Fort Jackson, Shaw Air Force Base civilian workers face shorter furloughs

04/01/2013 8:45 PM

04/01/2013 11:40 PM

The U.S. Department of Defense has lowered to 14 days from 22 the number of days that it expects hundreds of thousands of civilian workers across the nation to be furloughed by the end of the year.

In addition, the beginning of those furloughs could be delayed from this month to mid- to late June, the American Forces Press Service, the media arm of the Defense Department, reported Sunday.

The reduction in furlough days would affect about 11,400 civilian workers on military bases in South Carolina and about 700,000 civilian employees across the country. Those workers include school teachers, doctors and nurses, food-service workers, security guards and others.

Efforts to reach officials at Columbia’s Fort Jackson and Sumter’s Shaw Air Force Base about the furloughs were unsuccessful.

However, the shorter furlough period should sting the Columbia and Sumter economies less. A 22-day furlough would have reduced spending by civilian workers at those bases on gas, food, entertainment and other items by $22.2 million. A 14-day furlough would cut that spending by about $14.3 million.

Joint Base Charleston officials said they were awaiting word from the Pentagon.

Furlough notices go out next month, the news service said. Furloughs would happen over seven two-week pay periods until the end of September, the end of the current fiscal year. Employees would be furloughed two days in each of those pay periods.

The furloughs are part of the automatic spending cuts that took effect March 1. The military’s portion of the furloughs is expected to save about $2.5 billion this year.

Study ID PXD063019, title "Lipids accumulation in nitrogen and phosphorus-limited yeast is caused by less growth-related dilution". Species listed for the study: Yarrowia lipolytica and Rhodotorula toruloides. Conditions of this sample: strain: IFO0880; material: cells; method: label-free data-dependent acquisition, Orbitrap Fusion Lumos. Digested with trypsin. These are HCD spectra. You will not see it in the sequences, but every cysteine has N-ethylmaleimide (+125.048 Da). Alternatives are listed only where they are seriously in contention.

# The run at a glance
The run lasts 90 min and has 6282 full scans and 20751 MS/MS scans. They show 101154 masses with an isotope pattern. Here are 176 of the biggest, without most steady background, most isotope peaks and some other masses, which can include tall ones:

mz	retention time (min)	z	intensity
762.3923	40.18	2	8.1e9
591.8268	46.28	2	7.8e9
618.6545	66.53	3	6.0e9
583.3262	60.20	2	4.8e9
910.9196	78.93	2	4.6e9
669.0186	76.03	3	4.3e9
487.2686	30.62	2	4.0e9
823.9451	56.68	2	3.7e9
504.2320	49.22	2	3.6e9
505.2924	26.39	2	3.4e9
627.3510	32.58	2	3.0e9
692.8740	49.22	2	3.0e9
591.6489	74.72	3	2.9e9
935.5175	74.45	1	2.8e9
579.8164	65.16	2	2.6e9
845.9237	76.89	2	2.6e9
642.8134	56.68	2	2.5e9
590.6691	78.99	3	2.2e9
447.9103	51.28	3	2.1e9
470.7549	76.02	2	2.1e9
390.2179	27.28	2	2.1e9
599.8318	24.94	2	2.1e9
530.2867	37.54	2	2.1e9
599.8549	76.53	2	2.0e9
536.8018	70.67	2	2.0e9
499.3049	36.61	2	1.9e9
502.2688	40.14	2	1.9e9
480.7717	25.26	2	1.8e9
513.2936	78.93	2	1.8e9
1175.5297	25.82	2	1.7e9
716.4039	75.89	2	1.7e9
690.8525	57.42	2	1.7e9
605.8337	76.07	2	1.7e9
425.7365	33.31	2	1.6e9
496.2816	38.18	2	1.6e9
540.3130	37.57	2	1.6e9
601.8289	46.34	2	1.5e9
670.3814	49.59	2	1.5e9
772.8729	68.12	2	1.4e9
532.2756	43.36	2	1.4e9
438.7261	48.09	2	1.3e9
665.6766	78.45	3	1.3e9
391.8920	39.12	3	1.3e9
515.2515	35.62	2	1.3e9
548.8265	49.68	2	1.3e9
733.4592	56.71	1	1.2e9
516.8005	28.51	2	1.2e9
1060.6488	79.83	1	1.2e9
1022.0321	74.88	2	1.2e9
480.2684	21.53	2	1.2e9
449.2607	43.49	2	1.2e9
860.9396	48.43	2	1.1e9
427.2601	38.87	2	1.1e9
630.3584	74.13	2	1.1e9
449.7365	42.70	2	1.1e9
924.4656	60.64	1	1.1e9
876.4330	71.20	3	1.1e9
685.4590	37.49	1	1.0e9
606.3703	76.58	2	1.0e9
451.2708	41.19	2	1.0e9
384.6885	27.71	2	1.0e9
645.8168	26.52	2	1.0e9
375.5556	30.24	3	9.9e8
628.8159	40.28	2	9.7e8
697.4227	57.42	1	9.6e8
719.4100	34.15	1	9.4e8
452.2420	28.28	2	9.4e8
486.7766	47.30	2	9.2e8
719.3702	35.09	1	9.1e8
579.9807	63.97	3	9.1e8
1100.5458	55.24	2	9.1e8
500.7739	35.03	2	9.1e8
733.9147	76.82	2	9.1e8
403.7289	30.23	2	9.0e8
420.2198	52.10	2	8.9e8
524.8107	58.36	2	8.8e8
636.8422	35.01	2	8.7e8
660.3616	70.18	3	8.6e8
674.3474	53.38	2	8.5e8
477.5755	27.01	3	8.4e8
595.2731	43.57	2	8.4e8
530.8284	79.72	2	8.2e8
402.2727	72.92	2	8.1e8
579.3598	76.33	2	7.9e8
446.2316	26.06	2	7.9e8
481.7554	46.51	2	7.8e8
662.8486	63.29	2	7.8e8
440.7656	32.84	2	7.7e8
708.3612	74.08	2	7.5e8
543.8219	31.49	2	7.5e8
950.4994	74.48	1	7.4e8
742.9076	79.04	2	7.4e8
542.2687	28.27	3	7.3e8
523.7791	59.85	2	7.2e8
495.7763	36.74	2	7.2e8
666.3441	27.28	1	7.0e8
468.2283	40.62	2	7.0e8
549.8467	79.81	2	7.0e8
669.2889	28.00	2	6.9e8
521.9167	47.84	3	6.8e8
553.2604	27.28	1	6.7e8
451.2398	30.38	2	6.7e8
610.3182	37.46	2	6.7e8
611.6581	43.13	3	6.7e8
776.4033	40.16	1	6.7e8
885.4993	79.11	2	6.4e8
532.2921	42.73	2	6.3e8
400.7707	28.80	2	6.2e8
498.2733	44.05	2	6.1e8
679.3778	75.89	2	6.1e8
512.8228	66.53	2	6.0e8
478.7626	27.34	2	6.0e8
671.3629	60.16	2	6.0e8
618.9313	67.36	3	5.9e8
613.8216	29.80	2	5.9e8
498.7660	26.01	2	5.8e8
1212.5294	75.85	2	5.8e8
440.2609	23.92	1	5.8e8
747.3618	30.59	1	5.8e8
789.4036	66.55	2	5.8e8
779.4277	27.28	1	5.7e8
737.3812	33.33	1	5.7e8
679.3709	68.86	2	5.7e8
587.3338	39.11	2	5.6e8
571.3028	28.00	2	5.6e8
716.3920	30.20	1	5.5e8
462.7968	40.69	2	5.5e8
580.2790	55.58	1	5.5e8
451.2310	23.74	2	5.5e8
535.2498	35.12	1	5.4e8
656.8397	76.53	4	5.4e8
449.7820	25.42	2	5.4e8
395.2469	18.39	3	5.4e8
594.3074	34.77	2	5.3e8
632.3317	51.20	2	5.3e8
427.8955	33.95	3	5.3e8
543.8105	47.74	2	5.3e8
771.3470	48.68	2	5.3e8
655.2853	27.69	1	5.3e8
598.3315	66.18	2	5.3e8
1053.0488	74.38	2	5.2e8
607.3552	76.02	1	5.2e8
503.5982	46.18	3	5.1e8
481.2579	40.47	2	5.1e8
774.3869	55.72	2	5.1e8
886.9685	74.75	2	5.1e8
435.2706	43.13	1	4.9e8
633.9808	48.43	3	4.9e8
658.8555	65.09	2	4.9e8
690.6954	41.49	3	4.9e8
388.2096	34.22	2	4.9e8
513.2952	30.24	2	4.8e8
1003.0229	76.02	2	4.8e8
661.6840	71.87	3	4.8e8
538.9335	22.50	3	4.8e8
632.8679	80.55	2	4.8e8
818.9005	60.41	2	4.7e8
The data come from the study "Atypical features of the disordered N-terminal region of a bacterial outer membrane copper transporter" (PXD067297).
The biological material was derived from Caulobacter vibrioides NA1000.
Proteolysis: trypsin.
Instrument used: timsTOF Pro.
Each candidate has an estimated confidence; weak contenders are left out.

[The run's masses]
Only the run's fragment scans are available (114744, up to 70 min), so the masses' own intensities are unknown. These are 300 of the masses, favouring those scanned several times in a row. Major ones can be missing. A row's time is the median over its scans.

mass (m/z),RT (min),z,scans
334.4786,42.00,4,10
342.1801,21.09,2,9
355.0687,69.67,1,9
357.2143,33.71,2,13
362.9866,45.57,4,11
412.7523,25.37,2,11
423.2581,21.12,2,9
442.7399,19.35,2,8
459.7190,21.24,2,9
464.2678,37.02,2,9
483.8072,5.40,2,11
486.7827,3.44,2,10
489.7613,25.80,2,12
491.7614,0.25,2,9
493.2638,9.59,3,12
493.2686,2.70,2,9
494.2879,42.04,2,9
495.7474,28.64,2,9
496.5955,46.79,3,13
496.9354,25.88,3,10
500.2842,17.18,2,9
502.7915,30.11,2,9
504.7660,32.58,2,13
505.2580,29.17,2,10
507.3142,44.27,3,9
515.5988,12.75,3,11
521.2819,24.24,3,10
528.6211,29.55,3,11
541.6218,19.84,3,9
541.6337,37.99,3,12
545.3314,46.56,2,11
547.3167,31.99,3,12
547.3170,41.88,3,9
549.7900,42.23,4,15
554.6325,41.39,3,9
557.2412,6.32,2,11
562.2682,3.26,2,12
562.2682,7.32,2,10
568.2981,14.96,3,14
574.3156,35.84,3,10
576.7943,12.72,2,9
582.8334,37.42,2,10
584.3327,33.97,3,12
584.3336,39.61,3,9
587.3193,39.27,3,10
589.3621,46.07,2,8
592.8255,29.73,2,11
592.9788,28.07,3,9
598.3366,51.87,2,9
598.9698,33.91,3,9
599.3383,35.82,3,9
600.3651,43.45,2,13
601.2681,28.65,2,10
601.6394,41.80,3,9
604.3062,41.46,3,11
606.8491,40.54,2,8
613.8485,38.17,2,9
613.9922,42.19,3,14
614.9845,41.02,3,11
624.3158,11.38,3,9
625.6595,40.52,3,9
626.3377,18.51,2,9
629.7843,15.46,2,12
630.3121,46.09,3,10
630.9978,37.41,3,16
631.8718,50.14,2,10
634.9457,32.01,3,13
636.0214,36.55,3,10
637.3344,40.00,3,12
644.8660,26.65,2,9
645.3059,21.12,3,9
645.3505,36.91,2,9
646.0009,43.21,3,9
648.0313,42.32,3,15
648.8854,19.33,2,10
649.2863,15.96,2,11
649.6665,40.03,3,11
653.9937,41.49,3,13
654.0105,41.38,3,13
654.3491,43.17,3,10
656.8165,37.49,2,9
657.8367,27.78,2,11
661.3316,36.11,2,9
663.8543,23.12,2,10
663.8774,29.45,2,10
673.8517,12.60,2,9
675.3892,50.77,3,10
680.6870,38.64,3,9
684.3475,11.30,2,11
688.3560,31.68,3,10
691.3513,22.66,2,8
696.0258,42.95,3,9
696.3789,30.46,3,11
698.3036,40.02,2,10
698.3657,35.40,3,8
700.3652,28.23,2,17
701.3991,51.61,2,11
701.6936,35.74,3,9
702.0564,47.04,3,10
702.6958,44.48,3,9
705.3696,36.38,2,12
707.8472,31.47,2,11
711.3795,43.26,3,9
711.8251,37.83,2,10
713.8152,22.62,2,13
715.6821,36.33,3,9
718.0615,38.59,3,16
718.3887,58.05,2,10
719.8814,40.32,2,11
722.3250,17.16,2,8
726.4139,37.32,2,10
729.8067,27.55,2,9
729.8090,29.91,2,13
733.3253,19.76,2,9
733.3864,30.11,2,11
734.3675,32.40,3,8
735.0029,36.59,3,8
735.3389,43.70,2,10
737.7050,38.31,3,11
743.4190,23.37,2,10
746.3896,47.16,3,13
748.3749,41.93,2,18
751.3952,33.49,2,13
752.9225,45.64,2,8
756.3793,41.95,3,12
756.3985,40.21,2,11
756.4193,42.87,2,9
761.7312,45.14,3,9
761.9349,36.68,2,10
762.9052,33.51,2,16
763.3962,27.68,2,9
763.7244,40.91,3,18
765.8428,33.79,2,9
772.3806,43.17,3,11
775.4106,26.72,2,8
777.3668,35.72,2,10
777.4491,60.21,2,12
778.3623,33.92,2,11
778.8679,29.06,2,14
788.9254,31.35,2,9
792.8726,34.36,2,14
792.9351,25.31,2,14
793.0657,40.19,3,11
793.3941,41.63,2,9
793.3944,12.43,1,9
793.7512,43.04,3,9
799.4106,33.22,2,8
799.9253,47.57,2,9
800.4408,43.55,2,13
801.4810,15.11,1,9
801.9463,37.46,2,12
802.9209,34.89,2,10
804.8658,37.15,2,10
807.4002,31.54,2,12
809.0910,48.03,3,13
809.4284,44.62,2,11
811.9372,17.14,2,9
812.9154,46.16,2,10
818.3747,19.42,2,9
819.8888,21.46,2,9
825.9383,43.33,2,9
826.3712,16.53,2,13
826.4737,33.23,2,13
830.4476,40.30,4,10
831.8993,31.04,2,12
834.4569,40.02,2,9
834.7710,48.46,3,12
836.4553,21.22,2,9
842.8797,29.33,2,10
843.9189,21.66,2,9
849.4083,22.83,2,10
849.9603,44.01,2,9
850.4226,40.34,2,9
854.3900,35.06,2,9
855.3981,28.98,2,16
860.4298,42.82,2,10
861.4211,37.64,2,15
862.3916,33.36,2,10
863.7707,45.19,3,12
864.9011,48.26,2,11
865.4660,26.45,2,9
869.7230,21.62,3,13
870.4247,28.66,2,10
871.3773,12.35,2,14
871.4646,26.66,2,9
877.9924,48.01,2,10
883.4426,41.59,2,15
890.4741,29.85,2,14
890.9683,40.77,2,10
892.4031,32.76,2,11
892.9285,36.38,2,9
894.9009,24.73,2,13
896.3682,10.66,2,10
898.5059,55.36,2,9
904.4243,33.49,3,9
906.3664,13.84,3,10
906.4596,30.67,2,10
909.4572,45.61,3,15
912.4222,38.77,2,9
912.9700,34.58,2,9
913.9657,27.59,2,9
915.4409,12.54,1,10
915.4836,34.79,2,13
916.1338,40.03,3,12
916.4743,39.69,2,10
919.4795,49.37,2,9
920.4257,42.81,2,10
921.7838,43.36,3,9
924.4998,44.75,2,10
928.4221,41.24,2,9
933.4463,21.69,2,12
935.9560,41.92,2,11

The lower number of furlough days is due to military appropriations in a continuing budget resolution passed by Congress last week. The resolution averted about $6 billion in cuts that would have been required by automatic across-the-board budget cuts that are the result of last year’s debt-ceiling fight.

The military faces $500 billion in across-the-board cuts over the next 10 years unless Congress and the president can find an alternative. Those cuts, called “sequester,” are part of $1.2 trillion in cuts – half to domestic spending, half to the military – mandated after the debt ceiling fight.

The cuts come on top of $487 billion in reductions already targeted by the Pentagon – together equaling about 18 percent of the 2012 defense budget. That’s a scary figure in South Carolina, where eight bases and thousands of defense contractors pump $16 billion into the state’s economy each year.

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